The first and most obvious thing to note is that yes, the pencil-drawn “Kaguya” is a beautiful film. The story of the film is taken from the Japanese folktale (or, technically more accurately, Monogatari) “The Tale of the Bamboo Cutter”. The plot is that a bamboo cutter discovers an infant the size of his thumb inside of a magical stalk of bamboo, an infant he immediately recognizes is a Princess with no name. Together with his wife, they raise the infant as she grows with supernatural speed into a young woman of exquisite beauty. At the same time, the Bamboo cutter finds gold and fine clothing appearing inside other stalks of bamboo, and takes it as a sign from Heaven that he is to move to the capital and raise the Princess as actual royalty, where she learns the duties of a real Princess and leaves her friends back in the bamboo valley behind.

The movie is – bluntly – rather dull, but it is an interesting look at Japanese culture and history. However, this is also its biggest failure. Miyzaki is often cited as a feminist, but he is not in the way westerners think of the term, at least as far as his movie go. If this movie is anything to go by, Takahata is. “The Tale of the Princess Kaguya” is profoundly and obnoxiously anti-men, and the truly harmful thing about this is that to reach that point the movie needs to lie about its past and its origins.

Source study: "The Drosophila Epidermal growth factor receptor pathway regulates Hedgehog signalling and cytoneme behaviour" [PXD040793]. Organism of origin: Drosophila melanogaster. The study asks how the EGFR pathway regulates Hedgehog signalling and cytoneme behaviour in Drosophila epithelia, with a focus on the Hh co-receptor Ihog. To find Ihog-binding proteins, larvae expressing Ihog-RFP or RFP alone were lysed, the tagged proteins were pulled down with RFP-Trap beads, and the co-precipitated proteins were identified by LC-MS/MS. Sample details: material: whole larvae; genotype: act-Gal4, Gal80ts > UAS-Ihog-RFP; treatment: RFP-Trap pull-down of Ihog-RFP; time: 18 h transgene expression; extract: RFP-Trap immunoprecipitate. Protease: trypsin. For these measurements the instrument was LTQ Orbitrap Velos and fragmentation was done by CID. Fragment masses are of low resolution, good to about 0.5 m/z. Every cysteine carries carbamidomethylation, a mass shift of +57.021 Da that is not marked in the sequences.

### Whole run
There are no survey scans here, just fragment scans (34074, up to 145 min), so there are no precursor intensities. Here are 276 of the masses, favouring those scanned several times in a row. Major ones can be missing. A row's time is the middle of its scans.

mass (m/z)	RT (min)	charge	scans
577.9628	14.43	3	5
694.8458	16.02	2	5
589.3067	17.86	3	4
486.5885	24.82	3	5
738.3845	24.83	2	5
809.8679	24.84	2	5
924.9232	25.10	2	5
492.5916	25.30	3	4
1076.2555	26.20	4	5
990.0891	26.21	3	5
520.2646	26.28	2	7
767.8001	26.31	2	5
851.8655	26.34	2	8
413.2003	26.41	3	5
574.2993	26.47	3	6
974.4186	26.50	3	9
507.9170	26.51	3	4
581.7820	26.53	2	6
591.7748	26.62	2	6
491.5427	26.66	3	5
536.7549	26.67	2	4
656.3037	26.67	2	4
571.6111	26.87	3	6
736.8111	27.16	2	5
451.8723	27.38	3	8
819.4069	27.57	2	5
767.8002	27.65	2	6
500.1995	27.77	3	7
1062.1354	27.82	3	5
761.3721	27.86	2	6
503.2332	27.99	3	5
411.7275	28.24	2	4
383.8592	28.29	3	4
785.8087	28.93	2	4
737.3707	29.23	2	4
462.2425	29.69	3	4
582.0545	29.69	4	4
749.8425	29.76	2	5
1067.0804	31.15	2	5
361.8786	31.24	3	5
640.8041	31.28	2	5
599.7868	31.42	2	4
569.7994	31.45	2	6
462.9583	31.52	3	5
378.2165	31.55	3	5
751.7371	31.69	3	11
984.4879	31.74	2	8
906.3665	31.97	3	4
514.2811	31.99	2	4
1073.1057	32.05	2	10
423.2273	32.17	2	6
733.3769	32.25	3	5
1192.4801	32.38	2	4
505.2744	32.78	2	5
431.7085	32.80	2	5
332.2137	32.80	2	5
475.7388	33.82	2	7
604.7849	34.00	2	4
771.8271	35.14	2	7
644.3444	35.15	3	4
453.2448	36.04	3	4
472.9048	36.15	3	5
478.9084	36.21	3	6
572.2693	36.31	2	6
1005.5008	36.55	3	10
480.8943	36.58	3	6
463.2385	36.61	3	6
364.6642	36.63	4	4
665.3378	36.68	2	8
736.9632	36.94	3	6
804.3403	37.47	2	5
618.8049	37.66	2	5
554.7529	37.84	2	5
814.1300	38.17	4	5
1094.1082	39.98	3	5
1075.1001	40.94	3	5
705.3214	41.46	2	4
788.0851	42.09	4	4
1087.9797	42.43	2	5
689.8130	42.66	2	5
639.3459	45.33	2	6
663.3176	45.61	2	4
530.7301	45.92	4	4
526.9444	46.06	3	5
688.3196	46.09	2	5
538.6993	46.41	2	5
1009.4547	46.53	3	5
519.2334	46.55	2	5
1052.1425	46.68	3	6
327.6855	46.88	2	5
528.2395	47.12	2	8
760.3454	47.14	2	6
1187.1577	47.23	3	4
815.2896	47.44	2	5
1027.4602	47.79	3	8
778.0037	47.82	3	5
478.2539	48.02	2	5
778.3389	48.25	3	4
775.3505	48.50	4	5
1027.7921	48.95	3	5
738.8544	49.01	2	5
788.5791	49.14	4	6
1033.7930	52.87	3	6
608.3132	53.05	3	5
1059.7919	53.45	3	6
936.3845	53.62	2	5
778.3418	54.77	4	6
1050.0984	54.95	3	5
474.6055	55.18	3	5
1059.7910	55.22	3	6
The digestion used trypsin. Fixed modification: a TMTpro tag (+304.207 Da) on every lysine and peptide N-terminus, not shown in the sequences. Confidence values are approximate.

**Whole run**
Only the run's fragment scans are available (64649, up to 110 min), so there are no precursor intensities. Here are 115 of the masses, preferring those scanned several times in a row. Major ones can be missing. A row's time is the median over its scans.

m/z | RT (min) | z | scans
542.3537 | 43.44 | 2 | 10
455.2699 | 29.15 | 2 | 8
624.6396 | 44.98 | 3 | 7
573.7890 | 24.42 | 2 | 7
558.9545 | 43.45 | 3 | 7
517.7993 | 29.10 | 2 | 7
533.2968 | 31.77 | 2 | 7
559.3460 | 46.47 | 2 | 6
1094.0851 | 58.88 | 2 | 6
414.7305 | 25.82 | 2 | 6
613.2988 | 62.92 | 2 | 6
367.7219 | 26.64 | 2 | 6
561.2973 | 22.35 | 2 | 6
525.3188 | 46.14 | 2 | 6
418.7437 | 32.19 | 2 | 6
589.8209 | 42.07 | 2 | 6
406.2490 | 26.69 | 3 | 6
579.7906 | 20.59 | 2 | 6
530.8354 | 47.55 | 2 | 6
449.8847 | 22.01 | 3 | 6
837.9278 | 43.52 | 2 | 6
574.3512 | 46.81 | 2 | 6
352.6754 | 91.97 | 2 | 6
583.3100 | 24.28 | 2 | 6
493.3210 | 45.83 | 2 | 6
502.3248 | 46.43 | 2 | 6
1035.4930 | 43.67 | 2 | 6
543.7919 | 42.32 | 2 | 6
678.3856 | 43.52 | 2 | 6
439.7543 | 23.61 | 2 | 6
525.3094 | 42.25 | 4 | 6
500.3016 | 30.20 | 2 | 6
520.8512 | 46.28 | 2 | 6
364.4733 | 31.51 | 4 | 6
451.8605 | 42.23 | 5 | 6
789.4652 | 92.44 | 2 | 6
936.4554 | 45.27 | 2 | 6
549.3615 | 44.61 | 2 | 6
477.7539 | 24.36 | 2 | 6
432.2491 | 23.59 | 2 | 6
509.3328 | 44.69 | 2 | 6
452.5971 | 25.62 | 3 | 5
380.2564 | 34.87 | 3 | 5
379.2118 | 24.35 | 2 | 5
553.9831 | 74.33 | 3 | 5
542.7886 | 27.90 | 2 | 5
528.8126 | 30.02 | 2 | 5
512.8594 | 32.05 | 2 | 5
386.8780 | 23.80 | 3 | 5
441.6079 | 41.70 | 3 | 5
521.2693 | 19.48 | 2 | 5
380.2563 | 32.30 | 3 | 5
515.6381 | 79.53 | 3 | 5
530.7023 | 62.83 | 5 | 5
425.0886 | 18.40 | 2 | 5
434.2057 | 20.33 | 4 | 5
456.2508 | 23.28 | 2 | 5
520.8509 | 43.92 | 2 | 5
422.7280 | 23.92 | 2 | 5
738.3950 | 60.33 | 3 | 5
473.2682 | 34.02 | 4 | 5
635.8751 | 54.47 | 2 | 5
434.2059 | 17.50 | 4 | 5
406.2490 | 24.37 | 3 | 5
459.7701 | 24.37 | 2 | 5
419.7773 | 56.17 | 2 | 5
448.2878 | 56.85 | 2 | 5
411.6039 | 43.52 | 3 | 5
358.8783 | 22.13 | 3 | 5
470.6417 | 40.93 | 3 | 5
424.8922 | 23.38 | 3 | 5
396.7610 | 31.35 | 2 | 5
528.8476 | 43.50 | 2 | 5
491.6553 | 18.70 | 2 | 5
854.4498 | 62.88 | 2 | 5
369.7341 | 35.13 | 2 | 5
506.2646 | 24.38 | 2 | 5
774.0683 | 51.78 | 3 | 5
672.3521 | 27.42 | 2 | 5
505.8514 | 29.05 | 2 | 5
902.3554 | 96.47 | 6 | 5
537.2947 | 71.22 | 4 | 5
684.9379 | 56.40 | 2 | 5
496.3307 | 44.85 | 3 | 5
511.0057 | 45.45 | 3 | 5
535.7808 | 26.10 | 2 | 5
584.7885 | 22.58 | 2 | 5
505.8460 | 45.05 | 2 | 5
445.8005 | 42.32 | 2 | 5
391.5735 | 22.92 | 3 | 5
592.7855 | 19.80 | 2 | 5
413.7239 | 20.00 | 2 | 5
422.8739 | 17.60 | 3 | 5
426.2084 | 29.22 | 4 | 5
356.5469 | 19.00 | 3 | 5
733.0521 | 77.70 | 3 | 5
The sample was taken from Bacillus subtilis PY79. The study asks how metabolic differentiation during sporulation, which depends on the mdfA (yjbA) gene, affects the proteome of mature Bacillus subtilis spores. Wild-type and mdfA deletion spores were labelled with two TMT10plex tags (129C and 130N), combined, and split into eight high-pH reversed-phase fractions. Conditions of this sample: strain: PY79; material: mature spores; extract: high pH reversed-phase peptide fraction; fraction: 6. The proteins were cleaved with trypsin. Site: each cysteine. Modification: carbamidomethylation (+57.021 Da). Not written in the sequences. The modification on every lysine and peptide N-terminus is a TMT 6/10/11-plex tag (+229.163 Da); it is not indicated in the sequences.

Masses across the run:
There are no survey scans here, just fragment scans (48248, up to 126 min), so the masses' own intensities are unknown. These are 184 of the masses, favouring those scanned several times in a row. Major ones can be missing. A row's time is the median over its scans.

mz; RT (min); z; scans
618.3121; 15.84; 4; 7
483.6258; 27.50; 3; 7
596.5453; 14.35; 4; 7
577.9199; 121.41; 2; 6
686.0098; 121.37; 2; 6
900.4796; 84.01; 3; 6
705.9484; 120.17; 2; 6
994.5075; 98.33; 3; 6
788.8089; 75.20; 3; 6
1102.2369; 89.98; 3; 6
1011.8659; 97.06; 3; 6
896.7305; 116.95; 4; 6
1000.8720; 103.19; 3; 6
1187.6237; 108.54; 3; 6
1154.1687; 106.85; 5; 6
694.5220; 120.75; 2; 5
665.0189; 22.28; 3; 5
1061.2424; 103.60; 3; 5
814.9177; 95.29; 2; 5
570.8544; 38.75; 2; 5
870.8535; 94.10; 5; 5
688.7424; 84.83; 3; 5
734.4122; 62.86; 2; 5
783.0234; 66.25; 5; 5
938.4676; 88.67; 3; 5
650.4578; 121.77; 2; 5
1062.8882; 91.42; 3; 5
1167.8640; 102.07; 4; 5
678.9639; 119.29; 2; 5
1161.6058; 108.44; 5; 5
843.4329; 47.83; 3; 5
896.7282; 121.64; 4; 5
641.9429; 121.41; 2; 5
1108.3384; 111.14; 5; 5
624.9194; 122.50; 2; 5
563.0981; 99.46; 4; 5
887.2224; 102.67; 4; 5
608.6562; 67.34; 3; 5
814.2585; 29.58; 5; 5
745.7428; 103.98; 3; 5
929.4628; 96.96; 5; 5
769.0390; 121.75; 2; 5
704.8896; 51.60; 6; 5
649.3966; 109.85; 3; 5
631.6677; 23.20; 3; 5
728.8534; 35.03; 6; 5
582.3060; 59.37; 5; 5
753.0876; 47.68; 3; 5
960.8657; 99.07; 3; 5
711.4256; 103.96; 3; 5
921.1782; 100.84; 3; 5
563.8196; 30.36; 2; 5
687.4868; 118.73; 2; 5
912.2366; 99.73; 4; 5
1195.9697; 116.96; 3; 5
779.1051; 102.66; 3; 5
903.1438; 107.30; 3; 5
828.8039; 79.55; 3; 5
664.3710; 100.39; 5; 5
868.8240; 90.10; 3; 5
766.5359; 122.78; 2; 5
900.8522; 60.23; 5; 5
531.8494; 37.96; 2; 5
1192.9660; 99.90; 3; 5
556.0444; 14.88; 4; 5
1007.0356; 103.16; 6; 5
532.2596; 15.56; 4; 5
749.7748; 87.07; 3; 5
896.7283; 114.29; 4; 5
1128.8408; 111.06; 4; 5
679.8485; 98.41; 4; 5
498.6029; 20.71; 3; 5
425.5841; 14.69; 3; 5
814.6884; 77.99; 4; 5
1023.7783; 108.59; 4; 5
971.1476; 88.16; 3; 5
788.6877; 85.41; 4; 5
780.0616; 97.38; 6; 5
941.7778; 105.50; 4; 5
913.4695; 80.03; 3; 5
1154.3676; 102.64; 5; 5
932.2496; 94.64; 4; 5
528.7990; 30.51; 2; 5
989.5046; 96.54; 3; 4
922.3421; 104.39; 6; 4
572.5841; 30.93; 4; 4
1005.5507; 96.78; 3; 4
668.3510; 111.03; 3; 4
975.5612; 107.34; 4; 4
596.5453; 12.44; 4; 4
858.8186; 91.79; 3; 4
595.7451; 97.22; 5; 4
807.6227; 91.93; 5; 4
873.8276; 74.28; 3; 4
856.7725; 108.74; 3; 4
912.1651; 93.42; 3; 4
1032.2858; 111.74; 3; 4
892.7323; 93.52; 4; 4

“The Tale of the Princess Kaguya” tries to paint a picture of an old Japan where young Princesses were swept up against their will by the whims of the patriarchy, unable to make their own choices or escape the expectations of a male-oriented society. The Princess is clearly far happier at her original home by the bamboo forest, playing with other children and living among the beauty of nature, than she is living at the cold, sterile palace. But her father essentially forces her to live at the palace he builds for, claiming the entire time that royal life and marriage are for her happiness but obviously thinking more about his own newfound status.

The royalty who come to visit the Princess and ask for her hand in marriage clearly know absolutely nothing about her and don’t care, comparing her to various objects and completely uninterested in getting to know her personally. The Emperor almost kidnaps her. The one male character originally portrayed as positive in the film considers leaving his wife and children to run off with her. Literally none of the male characters are portrayed positively. The father has a change of heart at the end of the film, but he has been such a negative influence up until then that it very much comes across as too little, too late.